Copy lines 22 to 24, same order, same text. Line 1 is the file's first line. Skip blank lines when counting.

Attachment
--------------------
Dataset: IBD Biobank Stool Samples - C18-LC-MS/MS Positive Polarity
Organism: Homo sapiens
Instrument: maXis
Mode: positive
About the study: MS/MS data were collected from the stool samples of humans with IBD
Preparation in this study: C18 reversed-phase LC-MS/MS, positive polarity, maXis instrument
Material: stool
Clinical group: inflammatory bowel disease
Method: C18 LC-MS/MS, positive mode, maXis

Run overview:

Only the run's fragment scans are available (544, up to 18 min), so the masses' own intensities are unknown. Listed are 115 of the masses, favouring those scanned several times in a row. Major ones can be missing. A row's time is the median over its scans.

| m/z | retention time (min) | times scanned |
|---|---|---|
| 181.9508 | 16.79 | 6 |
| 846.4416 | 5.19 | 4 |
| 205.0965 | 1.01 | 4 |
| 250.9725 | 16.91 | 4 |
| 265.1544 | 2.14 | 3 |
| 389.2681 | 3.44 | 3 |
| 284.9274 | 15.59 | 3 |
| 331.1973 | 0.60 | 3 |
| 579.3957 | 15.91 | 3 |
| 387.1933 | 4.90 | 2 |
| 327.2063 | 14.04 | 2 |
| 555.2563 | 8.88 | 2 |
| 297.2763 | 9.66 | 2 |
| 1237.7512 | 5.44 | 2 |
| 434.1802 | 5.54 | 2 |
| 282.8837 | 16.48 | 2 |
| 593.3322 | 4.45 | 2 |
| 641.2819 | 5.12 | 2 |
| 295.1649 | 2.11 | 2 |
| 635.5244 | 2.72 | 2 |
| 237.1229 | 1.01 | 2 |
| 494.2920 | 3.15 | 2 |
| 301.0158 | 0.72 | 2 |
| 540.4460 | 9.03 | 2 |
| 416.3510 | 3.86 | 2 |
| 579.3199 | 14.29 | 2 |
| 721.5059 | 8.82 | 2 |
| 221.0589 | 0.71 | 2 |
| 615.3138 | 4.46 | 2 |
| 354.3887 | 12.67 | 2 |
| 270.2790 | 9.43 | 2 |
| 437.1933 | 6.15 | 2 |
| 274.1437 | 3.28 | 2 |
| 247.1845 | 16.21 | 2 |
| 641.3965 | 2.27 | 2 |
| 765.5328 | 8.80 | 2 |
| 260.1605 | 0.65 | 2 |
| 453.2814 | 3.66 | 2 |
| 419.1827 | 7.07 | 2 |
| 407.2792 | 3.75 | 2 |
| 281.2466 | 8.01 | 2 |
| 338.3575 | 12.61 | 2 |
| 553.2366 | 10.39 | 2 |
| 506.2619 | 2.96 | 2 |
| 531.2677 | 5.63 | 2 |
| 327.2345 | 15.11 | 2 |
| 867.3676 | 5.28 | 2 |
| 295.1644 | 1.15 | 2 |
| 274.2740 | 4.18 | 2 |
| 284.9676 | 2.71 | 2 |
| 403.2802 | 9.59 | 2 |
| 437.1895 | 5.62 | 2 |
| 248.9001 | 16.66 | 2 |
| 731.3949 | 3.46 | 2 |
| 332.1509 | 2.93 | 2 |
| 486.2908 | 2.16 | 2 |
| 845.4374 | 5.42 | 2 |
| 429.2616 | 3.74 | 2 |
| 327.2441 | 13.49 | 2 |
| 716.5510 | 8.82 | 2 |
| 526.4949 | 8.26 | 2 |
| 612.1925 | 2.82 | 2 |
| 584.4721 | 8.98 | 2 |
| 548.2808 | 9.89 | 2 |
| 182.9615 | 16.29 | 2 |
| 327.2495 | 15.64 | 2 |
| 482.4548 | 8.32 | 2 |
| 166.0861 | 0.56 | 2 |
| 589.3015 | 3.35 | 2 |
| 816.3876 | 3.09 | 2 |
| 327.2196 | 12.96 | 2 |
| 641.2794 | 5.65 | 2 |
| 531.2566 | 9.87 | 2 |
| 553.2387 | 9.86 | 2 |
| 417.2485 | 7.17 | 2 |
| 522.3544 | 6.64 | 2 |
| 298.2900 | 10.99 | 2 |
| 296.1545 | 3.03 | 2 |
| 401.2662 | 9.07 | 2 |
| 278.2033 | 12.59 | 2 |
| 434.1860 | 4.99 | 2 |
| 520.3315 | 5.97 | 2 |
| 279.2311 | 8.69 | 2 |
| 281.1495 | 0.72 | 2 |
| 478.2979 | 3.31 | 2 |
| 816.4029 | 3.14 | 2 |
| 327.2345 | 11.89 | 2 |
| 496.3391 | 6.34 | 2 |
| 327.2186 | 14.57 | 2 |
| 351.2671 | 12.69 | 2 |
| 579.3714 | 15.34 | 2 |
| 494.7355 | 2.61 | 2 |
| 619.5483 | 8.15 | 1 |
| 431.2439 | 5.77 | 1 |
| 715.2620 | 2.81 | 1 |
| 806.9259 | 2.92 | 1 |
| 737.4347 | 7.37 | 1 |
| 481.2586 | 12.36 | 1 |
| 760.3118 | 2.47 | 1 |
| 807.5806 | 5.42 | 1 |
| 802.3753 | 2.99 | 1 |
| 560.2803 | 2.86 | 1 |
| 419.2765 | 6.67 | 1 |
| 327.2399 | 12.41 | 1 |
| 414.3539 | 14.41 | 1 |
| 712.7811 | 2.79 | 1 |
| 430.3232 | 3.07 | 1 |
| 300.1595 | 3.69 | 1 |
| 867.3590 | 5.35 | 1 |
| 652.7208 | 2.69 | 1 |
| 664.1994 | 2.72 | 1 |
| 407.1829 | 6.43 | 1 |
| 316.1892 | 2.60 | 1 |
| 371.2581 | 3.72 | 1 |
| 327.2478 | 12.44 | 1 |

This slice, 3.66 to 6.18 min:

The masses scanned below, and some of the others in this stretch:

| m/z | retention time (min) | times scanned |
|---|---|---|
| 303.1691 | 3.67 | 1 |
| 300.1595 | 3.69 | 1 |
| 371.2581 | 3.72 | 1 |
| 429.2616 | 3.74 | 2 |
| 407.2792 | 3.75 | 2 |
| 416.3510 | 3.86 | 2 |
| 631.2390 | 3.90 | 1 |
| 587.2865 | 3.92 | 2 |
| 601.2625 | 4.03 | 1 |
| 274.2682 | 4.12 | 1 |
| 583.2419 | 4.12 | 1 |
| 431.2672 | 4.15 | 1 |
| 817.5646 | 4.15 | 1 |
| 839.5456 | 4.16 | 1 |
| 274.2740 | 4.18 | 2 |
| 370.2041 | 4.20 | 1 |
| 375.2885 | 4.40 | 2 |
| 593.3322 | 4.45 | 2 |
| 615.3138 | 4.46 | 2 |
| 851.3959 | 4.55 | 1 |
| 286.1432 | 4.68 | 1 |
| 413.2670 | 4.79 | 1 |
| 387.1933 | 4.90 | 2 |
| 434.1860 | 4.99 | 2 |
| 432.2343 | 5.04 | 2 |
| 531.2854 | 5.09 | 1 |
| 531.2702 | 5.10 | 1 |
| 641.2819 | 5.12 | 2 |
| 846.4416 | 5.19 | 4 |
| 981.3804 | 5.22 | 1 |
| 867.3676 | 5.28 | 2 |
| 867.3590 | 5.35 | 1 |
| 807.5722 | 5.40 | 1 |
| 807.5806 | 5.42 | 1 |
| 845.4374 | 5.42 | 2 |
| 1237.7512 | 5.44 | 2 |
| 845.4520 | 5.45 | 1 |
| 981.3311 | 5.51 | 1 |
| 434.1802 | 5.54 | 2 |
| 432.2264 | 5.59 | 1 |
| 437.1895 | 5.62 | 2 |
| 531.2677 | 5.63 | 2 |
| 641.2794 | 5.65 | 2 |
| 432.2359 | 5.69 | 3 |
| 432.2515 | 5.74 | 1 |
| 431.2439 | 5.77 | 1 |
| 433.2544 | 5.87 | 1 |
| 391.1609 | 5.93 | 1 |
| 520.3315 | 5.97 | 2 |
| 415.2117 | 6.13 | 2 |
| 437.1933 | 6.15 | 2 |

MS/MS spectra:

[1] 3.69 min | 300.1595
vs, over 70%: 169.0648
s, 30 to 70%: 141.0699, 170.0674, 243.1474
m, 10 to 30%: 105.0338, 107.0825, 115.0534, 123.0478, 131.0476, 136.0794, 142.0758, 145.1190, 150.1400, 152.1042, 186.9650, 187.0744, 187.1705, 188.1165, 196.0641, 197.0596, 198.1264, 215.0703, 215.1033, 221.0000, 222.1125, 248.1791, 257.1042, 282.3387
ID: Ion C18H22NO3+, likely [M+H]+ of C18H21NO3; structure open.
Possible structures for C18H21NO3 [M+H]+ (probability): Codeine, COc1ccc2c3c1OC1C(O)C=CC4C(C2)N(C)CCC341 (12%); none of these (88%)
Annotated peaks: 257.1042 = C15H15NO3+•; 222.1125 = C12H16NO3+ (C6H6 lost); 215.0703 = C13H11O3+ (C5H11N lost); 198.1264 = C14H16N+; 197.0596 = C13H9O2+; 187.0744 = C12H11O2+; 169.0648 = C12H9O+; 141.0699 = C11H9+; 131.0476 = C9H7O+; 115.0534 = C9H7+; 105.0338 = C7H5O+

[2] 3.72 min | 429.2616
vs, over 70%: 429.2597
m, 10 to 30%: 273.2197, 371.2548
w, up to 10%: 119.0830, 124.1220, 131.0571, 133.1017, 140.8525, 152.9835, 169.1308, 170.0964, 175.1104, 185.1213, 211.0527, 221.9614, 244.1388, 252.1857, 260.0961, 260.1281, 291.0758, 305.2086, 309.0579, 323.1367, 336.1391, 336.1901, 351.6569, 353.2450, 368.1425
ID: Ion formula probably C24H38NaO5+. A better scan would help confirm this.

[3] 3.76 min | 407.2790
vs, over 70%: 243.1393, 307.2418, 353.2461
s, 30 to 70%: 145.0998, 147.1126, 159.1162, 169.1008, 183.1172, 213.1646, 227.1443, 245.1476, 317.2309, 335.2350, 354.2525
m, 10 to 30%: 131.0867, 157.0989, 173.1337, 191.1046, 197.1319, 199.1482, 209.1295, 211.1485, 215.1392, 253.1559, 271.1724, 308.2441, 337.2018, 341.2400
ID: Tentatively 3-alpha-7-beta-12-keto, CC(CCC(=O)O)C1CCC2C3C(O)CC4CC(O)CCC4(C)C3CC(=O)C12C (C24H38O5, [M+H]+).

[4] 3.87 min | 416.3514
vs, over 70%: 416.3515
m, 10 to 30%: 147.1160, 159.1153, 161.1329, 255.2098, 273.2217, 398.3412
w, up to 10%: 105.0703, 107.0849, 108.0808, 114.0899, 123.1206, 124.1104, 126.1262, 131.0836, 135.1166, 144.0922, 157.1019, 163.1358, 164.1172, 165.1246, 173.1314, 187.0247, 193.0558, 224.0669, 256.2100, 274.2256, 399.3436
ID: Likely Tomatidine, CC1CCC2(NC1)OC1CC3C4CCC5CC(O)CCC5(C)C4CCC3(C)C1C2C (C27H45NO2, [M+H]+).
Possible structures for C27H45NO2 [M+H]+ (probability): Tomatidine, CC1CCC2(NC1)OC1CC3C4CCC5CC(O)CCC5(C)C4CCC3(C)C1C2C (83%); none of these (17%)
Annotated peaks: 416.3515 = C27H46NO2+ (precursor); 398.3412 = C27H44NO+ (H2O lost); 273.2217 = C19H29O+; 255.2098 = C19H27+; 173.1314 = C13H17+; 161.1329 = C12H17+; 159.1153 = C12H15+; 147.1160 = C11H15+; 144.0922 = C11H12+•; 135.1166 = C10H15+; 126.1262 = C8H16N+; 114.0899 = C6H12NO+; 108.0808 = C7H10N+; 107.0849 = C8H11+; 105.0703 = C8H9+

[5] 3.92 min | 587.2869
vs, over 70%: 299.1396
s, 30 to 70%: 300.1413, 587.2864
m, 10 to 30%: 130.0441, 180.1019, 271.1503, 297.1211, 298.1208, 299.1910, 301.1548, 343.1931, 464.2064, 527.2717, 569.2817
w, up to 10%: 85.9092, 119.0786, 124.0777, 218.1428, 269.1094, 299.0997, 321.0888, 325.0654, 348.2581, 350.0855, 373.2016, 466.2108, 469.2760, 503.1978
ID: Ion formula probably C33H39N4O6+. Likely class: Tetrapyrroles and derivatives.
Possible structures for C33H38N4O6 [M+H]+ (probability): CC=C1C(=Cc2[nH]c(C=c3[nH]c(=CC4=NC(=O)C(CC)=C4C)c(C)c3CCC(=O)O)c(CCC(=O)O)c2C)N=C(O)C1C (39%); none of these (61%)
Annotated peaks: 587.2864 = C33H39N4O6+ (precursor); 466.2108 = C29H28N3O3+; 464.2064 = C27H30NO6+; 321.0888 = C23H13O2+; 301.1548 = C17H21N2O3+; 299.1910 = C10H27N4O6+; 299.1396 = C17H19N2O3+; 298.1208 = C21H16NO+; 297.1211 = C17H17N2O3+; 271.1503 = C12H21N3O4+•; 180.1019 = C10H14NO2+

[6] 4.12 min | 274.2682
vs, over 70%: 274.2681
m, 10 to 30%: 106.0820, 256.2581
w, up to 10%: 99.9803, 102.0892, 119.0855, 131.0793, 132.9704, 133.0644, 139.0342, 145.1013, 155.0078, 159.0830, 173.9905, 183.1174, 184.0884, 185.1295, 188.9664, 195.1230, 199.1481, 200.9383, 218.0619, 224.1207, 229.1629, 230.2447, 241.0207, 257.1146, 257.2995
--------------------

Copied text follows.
| 579.3957 | 15.91 | 3 |
| 387.1933 | 4.90 | 2 |
| 327.2063 | 14.04 | 2 |